|David I of Scots & Malcolm IV of Scots (from 12th C charter granted to Kelso Abbey)|
The moulder of history sees how his ideas are realized, and how the development of civilization is affected in a quite different way from what he had subjectively desired and intended. This is what WUNDT called the heterogenesis of aims in history. In the same way the political law-maker finds the legal norms which he has enacted still imputed to his juridical will as legislator, while they gradually detach themselves entirely from his original conception and intention.
The shaper of history is only the leader, or perhaps only one of the leaders in a historical group-function (a cultural sphere, a nation, a school, etc.)
In this group-function the power of tradition in an immensely complicated system of factors — of whose full significance no single contemporary is fully aware individually — forces his formative will along the paths of historical continuity.
This is what German historical idealism used to call the 'objective Spirit' in history,—if we strip the states of affairs here intended from any speculative idealistic interpretation doubtless connected with this term.
The historical past with its condensed treasure of cultural factors permeates the present and the future in the normative continuity of cultural development. It is in no one's power to dissociate himself from this supra-individual group-tradition.
The role of great personalities in history.
With this we automatically touch upon the old controversy about the question whether after all history is 'made' by the great personalities, or if these personalities themselves are only products of a particular supra-individual historical spirit of the times.
This way of formulating the question is unacceptable. History is not 'made' by men, but shaped, formed only. Moreover, the dilemma of an individualistic or a universalistic-sociological conception of this formation of history ought to be rejected in principle, if insight is to be gained into the meaning-structure of the historical formative will.
At a primitive stage of culture, civilization seems to be immersed in the lethargy of a rigid group-tradition which the members of a primitive social group undergo in many respects as an unalterable supernatural power. But civilization has got into this state in consequence of the sinful human formative will. The guardians of the group-tradition remain responsible individual personalities. They cannot be denatured to a kind of indifferent passage-way of an unconscious group-will.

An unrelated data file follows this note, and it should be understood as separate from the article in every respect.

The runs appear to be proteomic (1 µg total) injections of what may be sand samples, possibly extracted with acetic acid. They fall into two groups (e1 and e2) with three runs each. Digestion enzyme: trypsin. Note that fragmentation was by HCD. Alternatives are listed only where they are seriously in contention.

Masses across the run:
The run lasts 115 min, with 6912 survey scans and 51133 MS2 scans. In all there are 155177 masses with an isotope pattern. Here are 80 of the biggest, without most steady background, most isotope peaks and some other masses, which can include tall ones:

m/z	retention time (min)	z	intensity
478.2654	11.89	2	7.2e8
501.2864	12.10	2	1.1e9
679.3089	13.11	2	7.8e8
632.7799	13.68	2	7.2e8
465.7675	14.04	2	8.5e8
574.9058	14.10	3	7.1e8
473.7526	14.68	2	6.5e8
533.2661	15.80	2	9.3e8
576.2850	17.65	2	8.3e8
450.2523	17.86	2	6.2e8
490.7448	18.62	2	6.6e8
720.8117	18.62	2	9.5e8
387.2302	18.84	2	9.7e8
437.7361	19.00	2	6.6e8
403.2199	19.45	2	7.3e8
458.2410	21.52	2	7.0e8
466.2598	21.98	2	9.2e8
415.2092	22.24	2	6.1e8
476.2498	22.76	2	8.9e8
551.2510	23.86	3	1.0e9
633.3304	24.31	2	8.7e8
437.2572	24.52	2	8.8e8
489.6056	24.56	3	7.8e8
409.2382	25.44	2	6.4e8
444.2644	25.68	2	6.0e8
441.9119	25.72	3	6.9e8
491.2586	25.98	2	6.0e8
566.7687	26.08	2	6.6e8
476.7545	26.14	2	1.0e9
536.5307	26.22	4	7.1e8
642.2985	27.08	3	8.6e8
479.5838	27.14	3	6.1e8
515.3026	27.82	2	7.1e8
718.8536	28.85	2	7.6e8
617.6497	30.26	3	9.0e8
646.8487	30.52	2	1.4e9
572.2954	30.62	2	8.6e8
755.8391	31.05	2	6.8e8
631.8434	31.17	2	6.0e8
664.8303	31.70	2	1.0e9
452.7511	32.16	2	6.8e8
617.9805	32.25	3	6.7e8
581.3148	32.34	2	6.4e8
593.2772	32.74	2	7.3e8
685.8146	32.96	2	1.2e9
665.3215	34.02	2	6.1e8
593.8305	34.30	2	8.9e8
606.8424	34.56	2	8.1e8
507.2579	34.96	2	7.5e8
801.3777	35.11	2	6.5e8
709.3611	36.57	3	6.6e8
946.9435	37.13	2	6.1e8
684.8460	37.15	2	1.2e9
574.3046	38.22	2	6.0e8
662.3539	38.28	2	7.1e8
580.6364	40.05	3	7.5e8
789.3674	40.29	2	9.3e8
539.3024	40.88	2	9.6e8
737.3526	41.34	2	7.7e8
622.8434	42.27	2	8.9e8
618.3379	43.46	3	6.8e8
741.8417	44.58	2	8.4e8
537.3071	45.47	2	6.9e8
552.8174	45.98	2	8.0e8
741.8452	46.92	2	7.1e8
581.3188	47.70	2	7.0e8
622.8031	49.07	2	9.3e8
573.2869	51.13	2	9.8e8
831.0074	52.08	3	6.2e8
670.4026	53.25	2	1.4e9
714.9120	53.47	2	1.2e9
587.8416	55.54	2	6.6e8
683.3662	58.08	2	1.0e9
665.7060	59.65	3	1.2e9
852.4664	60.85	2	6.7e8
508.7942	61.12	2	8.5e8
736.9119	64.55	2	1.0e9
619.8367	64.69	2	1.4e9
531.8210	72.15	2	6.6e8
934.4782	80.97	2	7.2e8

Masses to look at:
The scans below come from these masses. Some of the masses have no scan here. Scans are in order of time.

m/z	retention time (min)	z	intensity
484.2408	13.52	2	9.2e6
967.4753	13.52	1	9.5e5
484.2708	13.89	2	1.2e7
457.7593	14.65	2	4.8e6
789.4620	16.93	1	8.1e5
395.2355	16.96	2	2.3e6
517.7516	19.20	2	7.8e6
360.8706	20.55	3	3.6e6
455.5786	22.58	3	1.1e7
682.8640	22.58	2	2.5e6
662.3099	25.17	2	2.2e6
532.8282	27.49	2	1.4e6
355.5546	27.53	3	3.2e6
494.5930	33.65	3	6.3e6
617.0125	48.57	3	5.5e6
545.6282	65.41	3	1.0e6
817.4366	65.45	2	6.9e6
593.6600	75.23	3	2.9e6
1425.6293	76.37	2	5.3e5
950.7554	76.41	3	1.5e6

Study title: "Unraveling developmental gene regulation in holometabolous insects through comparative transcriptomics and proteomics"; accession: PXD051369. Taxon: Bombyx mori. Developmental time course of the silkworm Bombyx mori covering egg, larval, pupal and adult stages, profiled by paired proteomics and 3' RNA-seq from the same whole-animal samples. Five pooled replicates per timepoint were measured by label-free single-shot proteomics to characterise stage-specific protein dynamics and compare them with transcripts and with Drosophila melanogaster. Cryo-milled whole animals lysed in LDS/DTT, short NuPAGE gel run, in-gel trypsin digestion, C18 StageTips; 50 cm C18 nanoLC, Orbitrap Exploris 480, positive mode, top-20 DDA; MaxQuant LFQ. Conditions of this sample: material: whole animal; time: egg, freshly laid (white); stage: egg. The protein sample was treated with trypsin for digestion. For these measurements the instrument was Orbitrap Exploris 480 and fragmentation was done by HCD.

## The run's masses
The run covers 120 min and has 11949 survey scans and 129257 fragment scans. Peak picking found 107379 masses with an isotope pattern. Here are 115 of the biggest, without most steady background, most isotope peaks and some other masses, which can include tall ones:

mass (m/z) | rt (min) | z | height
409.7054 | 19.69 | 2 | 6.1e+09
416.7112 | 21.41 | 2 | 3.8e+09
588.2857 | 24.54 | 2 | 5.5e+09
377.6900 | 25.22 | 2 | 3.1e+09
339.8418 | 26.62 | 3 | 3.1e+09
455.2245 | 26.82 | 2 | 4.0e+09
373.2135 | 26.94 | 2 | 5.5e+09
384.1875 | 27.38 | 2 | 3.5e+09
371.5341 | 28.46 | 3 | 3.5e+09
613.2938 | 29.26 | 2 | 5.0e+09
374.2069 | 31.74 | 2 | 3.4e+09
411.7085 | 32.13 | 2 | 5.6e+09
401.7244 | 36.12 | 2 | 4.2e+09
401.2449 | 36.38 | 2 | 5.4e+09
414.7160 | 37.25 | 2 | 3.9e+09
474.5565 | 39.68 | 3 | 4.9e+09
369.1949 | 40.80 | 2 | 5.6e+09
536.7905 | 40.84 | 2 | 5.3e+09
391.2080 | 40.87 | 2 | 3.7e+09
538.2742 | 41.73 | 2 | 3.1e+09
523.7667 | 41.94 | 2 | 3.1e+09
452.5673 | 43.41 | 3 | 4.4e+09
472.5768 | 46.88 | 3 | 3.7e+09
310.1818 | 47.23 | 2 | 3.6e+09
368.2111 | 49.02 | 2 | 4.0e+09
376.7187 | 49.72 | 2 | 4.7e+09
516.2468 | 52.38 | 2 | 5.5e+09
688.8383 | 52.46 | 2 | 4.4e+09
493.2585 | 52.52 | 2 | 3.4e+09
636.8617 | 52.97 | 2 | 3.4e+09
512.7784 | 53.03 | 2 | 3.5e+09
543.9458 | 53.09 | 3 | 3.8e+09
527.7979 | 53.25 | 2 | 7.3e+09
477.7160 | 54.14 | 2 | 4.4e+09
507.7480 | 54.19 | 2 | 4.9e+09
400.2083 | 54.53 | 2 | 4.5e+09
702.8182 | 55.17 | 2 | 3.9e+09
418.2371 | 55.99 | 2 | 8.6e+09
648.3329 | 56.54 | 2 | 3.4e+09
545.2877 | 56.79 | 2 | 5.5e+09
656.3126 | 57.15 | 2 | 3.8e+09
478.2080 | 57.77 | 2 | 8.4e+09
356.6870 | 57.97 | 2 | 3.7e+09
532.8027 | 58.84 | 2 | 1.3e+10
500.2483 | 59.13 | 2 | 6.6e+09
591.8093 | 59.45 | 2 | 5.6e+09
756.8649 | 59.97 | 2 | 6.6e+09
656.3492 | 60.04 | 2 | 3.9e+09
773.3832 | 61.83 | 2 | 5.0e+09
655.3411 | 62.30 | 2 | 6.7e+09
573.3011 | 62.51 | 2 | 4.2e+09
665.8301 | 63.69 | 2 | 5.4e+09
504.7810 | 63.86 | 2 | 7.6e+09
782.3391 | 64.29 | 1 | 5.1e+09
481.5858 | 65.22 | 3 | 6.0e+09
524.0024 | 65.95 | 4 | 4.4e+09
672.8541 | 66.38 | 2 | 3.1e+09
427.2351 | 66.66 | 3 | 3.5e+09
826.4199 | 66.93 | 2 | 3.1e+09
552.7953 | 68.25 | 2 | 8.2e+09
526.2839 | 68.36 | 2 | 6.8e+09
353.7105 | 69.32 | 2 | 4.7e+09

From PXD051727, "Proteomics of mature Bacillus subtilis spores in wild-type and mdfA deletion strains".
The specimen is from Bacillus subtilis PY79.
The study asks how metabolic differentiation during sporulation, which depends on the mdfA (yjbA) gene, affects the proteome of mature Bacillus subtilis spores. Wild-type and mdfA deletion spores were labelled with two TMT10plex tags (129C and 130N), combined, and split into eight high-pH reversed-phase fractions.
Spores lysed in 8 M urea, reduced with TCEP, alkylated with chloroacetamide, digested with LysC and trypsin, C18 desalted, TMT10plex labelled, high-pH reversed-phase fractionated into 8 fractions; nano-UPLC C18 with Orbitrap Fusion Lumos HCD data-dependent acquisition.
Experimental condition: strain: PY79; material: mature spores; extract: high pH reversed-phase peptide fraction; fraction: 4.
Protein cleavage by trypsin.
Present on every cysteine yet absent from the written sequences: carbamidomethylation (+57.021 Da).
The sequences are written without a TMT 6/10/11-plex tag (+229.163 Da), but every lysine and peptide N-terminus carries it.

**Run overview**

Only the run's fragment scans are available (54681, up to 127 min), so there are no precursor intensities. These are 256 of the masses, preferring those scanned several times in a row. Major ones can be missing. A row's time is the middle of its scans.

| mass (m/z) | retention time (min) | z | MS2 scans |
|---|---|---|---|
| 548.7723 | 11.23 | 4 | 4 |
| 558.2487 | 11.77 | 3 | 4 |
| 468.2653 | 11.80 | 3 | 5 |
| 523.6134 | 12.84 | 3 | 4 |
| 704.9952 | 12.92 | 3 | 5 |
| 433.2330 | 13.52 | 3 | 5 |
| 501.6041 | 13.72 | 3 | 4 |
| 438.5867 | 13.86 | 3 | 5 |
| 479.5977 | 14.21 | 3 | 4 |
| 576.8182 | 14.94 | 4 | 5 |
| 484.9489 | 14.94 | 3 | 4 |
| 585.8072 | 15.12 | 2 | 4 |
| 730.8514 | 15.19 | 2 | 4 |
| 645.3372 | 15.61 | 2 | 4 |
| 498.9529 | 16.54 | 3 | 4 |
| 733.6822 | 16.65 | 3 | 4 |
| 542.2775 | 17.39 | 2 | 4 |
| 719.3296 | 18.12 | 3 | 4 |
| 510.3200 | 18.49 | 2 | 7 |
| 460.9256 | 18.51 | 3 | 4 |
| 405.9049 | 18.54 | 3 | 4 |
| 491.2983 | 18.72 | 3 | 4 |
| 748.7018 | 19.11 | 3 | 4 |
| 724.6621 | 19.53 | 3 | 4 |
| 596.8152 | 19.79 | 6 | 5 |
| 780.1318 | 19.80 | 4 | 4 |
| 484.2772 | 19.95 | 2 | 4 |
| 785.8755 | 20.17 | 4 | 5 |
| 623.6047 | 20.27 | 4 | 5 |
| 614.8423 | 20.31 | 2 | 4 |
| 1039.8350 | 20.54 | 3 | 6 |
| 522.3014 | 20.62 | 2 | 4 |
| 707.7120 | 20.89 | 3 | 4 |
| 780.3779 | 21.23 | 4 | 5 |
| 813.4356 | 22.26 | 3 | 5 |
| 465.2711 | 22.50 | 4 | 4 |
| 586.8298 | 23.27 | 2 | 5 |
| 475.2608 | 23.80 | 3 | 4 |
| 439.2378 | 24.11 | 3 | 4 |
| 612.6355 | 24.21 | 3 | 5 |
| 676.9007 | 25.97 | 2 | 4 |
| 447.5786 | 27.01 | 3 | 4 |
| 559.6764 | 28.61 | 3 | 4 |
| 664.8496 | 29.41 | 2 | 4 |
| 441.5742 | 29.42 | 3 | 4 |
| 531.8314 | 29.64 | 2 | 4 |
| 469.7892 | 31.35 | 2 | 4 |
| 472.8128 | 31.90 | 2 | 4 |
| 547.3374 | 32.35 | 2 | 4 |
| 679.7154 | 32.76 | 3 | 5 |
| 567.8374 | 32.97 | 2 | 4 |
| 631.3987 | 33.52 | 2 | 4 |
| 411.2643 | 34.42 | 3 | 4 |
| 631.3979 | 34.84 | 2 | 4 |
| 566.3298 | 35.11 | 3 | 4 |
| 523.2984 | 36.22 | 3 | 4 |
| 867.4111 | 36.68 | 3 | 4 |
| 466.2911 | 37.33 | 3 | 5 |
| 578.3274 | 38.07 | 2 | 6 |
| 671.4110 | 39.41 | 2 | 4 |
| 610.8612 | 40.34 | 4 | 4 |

And when, at a higher cultural level, the individual genius interferes with the process of the forming of history, such an individual moulder of history is neither to be simply considered as the product of the group-mind, nor as an autarchic individual, drawing exclusively from his own genius. He is rather nurtured by the rich supra-individual tradition of the group, without which he could never be an individual shaper of cultural development whose free projects open new roads to the history of mankind.
Power as a normative historical mission in the modal meaning of history. Mastery over persons and social-psychical influence.
What is it that makes a person the former of cultural development in a particular period of history? It is not any casual historical subject that makes, or rather moulds history. For this task power over men in a particular cultural sphere is essential.
In our previous examinations it has repeatedly been stated that this historical modus of social influence is no brute natural force. Nor can it be reduced to social-psychical influence, a modal shift of meaning regularly found in the treatment of the fashionable sociological theme of 'the leader and the masses'.
In the present context it is necessary to explain in somewhat greater detail the radical modal difference of meaning between power over men in the process of cultural formation of human society and the psychical mode of influencing social human behaviour. This is the more necessary because in modern Christian ethics inspired by dialectical theology there is often noticeable a real horror of power-formation, which is considered as something essentially un-Christian. In positivistic sociology power is always regarded as a psycho-physical phenomenon, and so it is quite understandable that, according to the usual opposition of facts and norms, mastery over persons was supposed to be an entirely a-normative social relation. But since the analysis of the logical analogies in the modal structure of the historical aspect has laid bare the normative meaning of its law-sphere, it is no longer possible to accept this current view.